Well, yeah. In the prologue of TDTCB one of the first things they do is to burn the grand vizier's books and chisel the sorcerous runes from the walls - they have rejected the gods etc, which is different from not believing in them. They seek to master that which lies within the circle of the world, only by isloating themselves from the polluting influence of the rest of the world (and that includes the consult) can they achieve this. Their conectedness to the outside and the physical world is important - they need it in order to access the logos - but they isolate themselves from the viramsata that walk the ground of other souls by their isolation. That is Moenghus' sin - that he pollutes their sanctuary with the Thousandfold Thought by sending his dreams. The world being closed would end their quest I think - no more eugenics, no more viramsata, nothing new could enter the circle and the enlightened soul they seek to produce certainly would be able to step outside the circle of the world. view post


Questions about Moenghus's death. posted 20 May 2006, 00:05 in Author Q & AQuestions about Moenghus's death. by Curethan, Didact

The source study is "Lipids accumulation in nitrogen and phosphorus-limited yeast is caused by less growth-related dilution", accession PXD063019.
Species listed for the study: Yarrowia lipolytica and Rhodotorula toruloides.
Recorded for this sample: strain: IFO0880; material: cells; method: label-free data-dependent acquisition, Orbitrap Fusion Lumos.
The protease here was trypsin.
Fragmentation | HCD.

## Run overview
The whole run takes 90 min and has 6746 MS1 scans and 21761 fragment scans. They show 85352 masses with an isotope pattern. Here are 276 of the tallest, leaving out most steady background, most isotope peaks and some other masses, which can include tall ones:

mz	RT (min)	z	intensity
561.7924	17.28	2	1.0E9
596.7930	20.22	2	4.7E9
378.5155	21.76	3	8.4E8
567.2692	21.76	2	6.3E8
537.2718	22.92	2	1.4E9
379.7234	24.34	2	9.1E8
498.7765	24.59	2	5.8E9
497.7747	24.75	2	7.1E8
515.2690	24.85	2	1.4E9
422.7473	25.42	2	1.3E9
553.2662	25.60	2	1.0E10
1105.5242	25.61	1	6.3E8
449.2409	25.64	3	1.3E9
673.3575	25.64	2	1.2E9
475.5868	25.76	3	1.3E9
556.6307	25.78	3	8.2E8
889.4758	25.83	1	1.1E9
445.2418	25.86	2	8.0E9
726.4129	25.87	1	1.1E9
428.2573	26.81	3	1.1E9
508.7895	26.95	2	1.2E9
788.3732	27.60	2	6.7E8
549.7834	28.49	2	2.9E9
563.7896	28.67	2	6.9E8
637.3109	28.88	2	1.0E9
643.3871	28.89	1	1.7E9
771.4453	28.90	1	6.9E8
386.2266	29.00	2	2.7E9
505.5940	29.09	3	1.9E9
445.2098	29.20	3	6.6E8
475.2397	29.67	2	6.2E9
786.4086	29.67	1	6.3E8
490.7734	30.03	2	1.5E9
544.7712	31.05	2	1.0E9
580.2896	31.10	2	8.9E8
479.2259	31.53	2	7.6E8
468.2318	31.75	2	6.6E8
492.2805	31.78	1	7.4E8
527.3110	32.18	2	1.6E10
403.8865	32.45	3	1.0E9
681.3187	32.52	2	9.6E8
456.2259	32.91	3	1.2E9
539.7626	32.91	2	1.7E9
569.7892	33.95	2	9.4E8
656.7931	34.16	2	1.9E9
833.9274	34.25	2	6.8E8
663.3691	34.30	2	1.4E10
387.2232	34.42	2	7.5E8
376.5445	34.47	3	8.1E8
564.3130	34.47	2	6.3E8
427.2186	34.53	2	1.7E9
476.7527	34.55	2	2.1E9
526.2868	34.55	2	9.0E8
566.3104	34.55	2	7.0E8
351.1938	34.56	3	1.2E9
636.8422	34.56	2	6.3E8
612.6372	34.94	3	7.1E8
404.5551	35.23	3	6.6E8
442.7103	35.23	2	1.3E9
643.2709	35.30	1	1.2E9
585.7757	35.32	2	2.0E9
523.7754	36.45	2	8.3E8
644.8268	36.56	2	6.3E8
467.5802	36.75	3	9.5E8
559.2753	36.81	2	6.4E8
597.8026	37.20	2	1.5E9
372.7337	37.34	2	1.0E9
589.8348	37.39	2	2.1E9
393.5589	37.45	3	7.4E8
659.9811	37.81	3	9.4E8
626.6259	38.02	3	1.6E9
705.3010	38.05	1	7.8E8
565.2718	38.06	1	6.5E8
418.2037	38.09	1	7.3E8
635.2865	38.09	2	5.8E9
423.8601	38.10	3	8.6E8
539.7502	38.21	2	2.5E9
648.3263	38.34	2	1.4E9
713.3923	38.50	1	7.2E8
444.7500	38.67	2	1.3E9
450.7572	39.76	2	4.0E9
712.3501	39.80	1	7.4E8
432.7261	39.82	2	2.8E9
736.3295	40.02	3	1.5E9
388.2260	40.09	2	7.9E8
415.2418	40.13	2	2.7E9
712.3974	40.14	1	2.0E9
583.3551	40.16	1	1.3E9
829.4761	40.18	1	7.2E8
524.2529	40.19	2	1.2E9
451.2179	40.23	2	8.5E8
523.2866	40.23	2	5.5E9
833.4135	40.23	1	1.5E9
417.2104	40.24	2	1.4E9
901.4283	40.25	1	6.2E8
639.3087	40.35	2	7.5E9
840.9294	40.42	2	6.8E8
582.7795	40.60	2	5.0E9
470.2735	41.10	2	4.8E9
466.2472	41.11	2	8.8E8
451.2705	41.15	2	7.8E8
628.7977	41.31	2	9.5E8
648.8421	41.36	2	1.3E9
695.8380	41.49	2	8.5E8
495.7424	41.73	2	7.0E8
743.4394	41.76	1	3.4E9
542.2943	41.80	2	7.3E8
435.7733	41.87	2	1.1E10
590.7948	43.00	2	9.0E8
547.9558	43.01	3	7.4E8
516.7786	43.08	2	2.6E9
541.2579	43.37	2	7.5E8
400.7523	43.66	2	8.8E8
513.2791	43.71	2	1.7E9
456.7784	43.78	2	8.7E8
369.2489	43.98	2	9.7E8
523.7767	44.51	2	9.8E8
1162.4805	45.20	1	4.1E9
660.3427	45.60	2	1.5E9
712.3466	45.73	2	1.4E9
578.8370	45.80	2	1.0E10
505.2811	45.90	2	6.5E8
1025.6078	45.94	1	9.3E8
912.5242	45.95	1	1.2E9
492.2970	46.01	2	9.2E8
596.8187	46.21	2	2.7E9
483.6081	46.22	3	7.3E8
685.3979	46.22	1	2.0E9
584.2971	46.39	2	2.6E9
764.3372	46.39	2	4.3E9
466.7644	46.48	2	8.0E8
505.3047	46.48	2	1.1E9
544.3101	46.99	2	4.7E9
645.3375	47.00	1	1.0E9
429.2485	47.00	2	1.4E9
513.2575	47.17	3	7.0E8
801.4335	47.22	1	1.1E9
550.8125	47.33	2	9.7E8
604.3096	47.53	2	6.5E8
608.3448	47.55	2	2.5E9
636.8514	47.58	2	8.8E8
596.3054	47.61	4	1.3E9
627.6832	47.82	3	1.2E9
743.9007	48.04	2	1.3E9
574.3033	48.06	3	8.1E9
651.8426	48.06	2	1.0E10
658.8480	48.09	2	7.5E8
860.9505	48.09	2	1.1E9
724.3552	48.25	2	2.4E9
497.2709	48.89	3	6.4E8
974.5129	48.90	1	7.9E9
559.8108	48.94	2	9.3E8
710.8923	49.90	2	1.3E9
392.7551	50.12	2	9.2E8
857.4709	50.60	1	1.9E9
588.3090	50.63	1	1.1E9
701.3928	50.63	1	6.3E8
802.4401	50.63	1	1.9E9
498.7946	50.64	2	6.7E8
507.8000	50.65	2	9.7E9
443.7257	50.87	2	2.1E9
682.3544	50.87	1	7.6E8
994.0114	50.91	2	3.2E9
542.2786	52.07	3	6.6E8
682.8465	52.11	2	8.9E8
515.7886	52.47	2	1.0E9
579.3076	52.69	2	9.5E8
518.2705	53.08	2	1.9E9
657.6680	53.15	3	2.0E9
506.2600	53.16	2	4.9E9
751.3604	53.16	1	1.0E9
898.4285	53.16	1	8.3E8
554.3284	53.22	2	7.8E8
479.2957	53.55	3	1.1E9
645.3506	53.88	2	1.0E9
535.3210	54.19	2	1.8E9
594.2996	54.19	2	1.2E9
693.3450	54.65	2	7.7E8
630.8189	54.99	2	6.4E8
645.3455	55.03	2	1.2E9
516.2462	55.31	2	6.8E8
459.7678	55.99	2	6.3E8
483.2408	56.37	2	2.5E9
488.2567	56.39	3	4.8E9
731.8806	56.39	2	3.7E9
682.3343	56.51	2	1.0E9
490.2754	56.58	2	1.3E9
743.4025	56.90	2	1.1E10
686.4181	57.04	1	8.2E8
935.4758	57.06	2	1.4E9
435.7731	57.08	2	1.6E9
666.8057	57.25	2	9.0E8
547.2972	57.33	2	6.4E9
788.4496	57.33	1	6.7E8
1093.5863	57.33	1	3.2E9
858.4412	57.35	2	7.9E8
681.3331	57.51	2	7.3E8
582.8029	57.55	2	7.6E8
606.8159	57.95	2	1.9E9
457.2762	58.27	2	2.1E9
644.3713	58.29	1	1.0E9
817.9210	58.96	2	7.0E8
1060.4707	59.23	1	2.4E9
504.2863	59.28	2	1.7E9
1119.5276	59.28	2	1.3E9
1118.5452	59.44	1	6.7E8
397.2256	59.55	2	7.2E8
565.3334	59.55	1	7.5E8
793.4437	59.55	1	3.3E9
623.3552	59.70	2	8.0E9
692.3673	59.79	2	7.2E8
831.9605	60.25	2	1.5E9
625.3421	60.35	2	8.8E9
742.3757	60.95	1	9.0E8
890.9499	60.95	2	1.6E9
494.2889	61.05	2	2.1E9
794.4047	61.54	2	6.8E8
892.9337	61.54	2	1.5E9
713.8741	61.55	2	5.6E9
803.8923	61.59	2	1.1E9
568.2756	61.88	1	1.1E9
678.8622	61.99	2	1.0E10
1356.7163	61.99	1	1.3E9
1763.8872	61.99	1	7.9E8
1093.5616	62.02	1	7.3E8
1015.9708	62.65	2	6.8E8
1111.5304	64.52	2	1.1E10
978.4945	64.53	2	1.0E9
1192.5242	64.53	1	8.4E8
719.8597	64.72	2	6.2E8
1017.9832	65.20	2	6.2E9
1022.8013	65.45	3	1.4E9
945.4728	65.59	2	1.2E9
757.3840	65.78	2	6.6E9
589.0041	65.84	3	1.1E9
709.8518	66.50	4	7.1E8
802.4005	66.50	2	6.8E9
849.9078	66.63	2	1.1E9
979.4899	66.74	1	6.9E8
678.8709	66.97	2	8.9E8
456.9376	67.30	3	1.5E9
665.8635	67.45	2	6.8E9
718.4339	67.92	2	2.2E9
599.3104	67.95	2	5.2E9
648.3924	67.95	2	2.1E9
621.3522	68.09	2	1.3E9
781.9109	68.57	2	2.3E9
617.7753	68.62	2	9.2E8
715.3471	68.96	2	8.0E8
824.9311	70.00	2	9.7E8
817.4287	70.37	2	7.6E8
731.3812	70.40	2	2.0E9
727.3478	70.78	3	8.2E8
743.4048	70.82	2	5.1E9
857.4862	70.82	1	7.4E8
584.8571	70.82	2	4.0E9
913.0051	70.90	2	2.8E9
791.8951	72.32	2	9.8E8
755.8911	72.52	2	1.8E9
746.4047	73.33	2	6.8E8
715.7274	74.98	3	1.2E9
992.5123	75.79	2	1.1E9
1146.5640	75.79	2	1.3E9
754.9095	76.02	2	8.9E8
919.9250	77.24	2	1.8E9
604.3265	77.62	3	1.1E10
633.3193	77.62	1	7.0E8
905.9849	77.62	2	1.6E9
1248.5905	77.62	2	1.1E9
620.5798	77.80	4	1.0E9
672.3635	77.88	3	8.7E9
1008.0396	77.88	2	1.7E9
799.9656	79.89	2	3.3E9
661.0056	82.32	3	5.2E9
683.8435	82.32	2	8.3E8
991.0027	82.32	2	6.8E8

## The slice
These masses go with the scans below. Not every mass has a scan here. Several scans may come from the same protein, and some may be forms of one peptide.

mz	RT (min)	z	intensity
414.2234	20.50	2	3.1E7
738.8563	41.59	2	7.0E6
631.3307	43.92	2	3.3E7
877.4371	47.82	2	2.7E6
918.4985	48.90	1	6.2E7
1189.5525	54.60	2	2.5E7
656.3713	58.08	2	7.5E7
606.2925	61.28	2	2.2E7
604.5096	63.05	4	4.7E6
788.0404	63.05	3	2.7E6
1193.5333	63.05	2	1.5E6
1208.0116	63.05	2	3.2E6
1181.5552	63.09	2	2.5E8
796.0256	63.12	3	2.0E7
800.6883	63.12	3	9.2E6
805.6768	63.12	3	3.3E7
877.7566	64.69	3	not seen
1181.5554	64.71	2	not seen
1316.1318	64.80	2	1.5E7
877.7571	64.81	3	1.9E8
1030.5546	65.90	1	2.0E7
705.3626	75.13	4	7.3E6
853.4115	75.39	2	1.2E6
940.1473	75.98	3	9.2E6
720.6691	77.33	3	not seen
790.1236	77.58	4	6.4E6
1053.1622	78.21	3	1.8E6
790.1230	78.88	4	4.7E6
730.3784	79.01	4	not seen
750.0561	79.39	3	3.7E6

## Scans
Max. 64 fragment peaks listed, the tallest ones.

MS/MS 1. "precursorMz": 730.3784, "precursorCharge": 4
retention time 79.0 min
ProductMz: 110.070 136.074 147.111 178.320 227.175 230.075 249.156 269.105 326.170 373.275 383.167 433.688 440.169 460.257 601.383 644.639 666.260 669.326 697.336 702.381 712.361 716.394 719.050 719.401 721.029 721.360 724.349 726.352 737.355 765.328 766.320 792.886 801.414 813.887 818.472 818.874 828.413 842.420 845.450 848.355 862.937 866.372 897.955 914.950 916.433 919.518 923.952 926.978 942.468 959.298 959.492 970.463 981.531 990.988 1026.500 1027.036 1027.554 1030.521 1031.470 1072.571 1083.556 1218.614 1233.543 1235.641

I was re-reading the scene where Kellhus, then Cnaiur confront Moenghus, and I noticed some inconsistencies that made me confused. First up, Kellhus doesn't kill him cleanly, he must have a reason for that. Then when Cnauir touches Moenghus with the Chorae, he does not salt ... white light streams from his sockets ... as if he is using sorcery, not bearing water and Cnaiur thinks the god is watching him from a man's skull and hears "what do you see?". As the light fades Cnaiur is standing over his corpse, and the "Serwe" skin spy is still alive, when Moenghus could eassily have killed her as he did her brother. Something very strange happened there ... So I guess what I'm wondering is; Is Moenghus really dead? Did he do some kind of soul transfer trick (maybe to the Serwe skin-spy)? Did he really heal Cnaiur's "innumerable scars"? What the heck was the intimation of the no-god about? What was the "force that possesed them"? Probably too spoilerific to answer these questions directly, but I'd appreciate knowing if there is any relevence to these mysteries. view post


posted 20 May 2006, 00:05 in Off-Topic Discussionhaha, fine, "the beer thread" happy? by Curethan, Didact

Beer vouchers? What kind of beer do you Canadians drink anyway? I had Coors once and it was great (much nicer than XXXX), but I haven't been able to buy it since. view post


posted 21 May 2006, 05:05 in Off-Topic Discussionhaha, fine, "the beer thread" happy? by Curethan, Didact

mmmmm ... Piss Water.... view post


posted 21 May 2006, 05:05 in Literature DiscussionPON vs MBOF vs ASOIAF by Curethan, Didact

I think they'd fall in love... view post


posted 23 May 2006, 08:05 in Off-Topic Discussionhaha, fine, "the beer thread" happy? by Curethan, Didact